To solve this problem, Singapore, like many other cities, needs to use data to predict travel times to ensure adequate transport is provided to cater to the demand and allow for distancing.
In the longer term, it should focus even more so on the utilisation of Internet of Things (IoT) sensors and AI to manage transport resources, assets and services efficiently as we strive towards integrating infrastructure and built environment elements to create smart, people-centric cities.
Singapore’s past incentives, in the form of lower fares to encourage people to travel off-peak, could also be reviewed to space out commuters.
Commuters who remain concerned about crowding have access to apps such as MyTransport.SG and Citymapper which provide real-time information on how packed transport is and how to avoid hotspots, for example by taking alternative routes or sitting at the ends of a train rather than in the middle.
Authorities should boost public education efforts to encourage the use of these tools so people can make informed decisions. Public confidence in the transport system can go a long way to encouraging its use.
LAST-MILE TRANSPORT AS A SOURCE OF PROFIT
While shared bikes and personal mobility devices have gained a bad rap in Singapore, integrating last-mile transport can build elasticity in the system, and provide a new revenue source for public transport operators who have stayed within the bus and rail business for decades.
After all, much of the lacking infrastructure has been built, with more investments going into making HDB estates like Marine Parade, Hougang and Bukit Batok more cycling-friendly.
The expansion of park connectors and cycling paths, while a decade-long effort, would not only give e-scooter riders a designated lane, but also offer commuters more walking pathways.
Pedestrian priority zones, where cyclists must give way to pedestrians, and silver zones, which feature elderly-friendly features such as narrower roads to slow traffic have been expanded.
Singapore is also spending more than S$1 billion to expand its current 440km network of cycling paths to 800km by 2023, and 1,320km by 2030.
These paths connect commuters from their doorsteps to transport hubs, malls and schools, supported by secure bike docking and storage and ramps in place of staircases.
Indeed, bike-sharing service Anywheel’s ridership this January before the circuit breaker was 68 per cent higher than in Dec 2019.
READ: Commentary: After a chaotic first wave, does bike-sharing have a decent second shot in Singapore?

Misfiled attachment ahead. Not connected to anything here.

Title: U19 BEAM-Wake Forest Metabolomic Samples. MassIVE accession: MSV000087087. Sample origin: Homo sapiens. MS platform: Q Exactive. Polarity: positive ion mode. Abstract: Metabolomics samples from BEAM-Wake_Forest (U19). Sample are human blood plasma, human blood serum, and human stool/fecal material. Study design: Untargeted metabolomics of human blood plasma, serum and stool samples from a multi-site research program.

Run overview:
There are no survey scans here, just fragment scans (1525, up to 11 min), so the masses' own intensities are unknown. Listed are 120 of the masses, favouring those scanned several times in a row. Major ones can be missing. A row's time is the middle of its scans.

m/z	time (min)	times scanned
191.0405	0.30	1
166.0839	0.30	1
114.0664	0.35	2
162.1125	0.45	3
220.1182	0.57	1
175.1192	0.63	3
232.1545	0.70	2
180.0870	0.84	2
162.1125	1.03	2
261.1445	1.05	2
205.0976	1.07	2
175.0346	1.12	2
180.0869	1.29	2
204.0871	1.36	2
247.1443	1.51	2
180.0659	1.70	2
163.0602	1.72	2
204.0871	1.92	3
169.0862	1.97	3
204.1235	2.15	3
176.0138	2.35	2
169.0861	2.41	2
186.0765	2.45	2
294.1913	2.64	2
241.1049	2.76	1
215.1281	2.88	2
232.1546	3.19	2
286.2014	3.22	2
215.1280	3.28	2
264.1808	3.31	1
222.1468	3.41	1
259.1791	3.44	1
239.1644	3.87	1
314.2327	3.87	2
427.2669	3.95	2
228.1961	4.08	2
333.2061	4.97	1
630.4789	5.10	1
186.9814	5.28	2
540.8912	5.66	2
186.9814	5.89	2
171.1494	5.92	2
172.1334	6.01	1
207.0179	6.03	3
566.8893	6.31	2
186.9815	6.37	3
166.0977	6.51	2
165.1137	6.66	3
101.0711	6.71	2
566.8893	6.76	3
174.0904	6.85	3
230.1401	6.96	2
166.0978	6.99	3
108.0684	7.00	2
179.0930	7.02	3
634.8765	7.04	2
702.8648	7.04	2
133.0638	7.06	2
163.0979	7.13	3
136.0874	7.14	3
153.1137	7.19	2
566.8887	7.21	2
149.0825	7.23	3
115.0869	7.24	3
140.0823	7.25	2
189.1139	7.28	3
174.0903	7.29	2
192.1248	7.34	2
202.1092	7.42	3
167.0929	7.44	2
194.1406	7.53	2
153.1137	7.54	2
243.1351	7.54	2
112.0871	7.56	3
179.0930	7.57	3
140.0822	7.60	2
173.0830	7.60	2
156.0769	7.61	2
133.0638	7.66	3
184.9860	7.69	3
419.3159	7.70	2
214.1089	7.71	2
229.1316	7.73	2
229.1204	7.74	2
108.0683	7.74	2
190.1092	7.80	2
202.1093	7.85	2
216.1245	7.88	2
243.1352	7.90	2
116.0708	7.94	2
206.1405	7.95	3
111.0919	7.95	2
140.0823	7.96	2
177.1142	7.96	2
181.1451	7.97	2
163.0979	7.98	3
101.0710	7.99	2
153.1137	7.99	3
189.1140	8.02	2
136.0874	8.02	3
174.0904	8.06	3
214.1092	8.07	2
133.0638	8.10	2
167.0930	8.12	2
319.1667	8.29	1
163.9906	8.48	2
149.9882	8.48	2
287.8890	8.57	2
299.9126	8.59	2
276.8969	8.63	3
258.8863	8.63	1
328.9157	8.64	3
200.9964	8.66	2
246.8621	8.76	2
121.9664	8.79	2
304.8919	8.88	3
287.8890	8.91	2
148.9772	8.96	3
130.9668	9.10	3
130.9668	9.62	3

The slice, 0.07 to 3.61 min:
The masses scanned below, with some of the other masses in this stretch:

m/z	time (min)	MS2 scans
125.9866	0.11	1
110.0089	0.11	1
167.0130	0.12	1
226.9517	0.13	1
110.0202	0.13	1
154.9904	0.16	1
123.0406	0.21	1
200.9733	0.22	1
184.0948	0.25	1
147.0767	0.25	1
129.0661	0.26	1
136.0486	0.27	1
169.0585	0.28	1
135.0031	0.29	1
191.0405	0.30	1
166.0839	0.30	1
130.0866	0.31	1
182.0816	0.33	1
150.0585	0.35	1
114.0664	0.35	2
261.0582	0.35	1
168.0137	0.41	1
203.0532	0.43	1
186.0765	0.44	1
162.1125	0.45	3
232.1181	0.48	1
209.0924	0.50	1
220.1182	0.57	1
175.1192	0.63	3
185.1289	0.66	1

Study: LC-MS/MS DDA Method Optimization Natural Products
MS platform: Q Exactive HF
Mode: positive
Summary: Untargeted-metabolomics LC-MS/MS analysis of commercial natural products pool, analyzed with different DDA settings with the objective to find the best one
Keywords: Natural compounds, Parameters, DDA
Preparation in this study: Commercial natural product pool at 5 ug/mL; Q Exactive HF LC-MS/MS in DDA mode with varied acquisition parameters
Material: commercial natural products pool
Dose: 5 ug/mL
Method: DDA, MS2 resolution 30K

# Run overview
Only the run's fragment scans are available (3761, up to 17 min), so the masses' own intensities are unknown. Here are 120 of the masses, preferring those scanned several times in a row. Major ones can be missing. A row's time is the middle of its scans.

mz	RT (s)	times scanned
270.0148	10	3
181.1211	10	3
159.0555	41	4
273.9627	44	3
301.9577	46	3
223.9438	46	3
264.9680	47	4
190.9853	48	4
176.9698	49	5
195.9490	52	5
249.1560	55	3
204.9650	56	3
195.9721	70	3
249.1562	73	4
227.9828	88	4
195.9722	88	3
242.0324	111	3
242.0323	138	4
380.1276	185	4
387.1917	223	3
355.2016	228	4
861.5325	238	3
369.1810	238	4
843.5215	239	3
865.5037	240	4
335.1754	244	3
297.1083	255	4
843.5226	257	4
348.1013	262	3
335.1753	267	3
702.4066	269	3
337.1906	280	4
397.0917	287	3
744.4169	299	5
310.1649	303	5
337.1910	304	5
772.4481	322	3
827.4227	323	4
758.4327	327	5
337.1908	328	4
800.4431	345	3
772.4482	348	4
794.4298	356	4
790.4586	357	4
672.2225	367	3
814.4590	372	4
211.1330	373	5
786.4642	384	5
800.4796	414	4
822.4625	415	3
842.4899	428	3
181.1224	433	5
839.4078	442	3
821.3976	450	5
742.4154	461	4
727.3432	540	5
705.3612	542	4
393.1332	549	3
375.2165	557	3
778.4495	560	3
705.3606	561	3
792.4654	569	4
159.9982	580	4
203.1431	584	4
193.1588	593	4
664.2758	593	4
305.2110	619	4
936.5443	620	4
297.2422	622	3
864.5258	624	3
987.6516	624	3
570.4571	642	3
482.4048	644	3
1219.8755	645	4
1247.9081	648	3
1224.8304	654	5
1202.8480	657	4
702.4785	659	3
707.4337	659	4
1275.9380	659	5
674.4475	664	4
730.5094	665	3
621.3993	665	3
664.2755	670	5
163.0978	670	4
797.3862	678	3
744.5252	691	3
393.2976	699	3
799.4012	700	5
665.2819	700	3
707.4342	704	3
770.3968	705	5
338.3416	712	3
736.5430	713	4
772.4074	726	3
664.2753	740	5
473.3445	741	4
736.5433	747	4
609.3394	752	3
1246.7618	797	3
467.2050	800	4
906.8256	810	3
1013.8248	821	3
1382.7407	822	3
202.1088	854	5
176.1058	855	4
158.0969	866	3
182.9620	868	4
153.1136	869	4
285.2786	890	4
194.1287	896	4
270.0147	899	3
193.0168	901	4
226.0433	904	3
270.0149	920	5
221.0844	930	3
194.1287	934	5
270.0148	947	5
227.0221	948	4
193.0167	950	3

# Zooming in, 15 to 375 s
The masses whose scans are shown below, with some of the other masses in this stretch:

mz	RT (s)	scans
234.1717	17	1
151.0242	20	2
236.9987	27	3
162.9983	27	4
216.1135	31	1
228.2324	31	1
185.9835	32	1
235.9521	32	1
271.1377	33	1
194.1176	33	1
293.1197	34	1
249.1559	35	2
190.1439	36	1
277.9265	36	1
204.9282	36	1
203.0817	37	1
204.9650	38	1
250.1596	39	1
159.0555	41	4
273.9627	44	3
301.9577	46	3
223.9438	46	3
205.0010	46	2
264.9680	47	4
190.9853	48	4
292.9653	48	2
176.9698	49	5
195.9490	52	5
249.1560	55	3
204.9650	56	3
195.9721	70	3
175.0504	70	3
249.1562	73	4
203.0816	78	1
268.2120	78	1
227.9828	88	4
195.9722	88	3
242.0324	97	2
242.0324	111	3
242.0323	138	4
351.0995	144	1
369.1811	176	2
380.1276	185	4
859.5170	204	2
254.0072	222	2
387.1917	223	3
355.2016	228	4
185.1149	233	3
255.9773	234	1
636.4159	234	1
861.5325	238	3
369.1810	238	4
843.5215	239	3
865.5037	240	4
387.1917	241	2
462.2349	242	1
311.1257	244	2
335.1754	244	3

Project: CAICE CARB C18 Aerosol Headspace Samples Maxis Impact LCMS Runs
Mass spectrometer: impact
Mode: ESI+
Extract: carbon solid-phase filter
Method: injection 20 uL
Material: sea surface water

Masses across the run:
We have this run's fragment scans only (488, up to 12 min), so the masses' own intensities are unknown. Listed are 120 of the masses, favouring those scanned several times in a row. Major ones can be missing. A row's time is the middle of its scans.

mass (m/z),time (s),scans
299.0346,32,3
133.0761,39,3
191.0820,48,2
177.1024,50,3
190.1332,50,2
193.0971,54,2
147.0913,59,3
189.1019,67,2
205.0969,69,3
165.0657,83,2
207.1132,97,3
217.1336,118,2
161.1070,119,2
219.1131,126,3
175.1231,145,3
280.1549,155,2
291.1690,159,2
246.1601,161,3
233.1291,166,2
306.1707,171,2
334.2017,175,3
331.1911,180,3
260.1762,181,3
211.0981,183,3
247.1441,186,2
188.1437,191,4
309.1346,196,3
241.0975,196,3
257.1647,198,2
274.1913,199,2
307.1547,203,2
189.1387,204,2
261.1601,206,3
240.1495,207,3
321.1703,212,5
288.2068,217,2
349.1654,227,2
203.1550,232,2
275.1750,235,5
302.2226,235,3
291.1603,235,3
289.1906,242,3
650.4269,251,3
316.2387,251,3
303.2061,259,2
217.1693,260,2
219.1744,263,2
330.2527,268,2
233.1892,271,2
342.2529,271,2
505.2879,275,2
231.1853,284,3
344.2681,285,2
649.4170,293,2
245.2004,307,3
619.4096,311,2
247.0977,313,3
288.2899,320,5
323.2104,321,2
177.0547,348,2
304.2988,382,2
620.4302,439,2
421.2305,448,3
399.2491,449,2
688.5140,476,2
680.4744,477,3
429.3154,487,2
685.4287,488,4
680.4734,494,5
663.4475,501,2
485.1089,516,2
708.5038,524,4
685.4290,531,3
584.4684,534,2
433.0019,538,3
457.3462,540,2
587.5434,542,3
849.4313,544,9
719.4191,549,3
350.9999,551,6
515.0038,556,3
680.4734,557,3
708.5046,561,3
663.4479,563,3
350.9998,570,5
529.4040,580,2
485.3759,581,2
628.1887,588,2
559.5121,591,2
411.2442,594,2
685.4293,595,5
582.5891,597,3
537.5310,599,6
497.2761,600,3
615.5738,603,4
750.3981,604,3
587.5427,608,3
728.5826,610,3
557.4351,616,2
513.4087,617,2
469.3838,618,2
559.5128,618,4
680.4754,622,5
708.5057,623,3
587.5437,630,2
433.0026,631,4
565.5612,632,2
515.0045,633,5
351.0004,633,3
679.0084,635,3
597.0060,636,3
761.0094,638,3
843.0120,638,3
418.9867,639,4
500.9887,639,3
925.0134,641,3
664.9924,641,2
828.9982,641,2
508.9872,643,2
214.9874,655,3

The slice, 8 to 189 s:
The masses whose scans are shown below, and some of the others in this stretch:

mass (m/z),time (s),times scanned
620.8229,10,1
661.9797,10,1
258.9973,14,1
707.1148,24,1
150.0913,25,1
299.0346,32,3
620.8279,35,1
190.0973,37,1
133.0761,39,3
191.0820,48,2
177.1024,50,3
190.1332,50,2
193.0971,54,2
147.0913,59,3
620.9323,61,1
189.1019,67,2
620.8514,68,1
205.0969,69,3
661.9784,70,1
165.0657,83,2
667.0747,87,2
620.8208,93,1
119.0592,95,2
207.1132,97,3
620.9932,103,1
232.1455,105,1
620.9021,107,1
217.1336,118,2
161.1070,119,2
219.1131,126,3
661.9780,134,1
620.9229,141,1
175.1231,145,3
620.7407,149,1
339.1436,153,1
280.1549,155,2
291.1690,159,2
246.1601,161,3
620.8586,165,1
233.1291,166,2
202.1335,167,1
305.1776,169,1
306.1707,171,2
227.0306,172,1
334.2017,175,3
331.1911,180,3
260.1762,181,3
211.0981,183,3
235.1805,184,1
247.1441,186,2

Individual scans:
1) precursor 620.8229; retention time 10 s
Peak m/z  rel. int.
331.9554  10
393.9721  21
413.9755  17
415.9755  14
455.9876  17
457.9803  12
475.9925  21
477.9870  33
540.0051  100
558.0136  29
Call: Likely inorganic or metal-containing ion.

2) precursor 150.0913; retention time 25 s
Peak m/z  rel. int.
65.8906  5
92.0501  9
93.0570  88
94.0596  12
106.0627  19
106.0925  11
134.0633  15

OPTIONS FOR PRIVATE TRANSPORT
What if public transport also factored in what has been traditionally private transport as part of a more resilient system and policymakers can see how to facilitate mergers?
This sector may be undergoing an overdue consolidation. BlueSG, a company with a fully electric fleet of vehicles, saw its revenues halved over the circuit breaker – but rentals rebounded by 50 per cent in June, when Phase 1 of reopening began.
Meanwhile, Smove, one of the first start-ups in the scene, has been under liquidation since late May.
Authorities should also hedge against the impact of decisions by ride-hailing giants given how much losses have been racked up, which may go some way to explain the Government’s interest in Gojek, during Transport Minister Ong Ye Kung’s visit to the firm in end-September.
Uber reported a net loss of US$1.8 billion (S$2.5 billion) in the second quarter, and laid off 23 per cent of its global workforce.
Grab too has come under tremendous financial strain, laying off 360 staff, suggesting it may be on shaky ground.
COVID-19 has ultimately changed how we work and travel. It is up to us to determine how to apply what we have learned from this experience, in building a model of sustainable mobility for Singapore.
The CNA Leadership Summit 2020: Navigating the Post-Pandemic World will discuss through a series of TV programmes and webinars how businesses and organisations have reacted to the pandemic and applied innovative practices.
More details are available at: cna.asia/leadership-summit.
Jamye Harrison is Global Solutions Lead of Smart Cities, and Amos Cheong is Head of Project & Programme Management and Business Advisory, Singapore at Arcadis.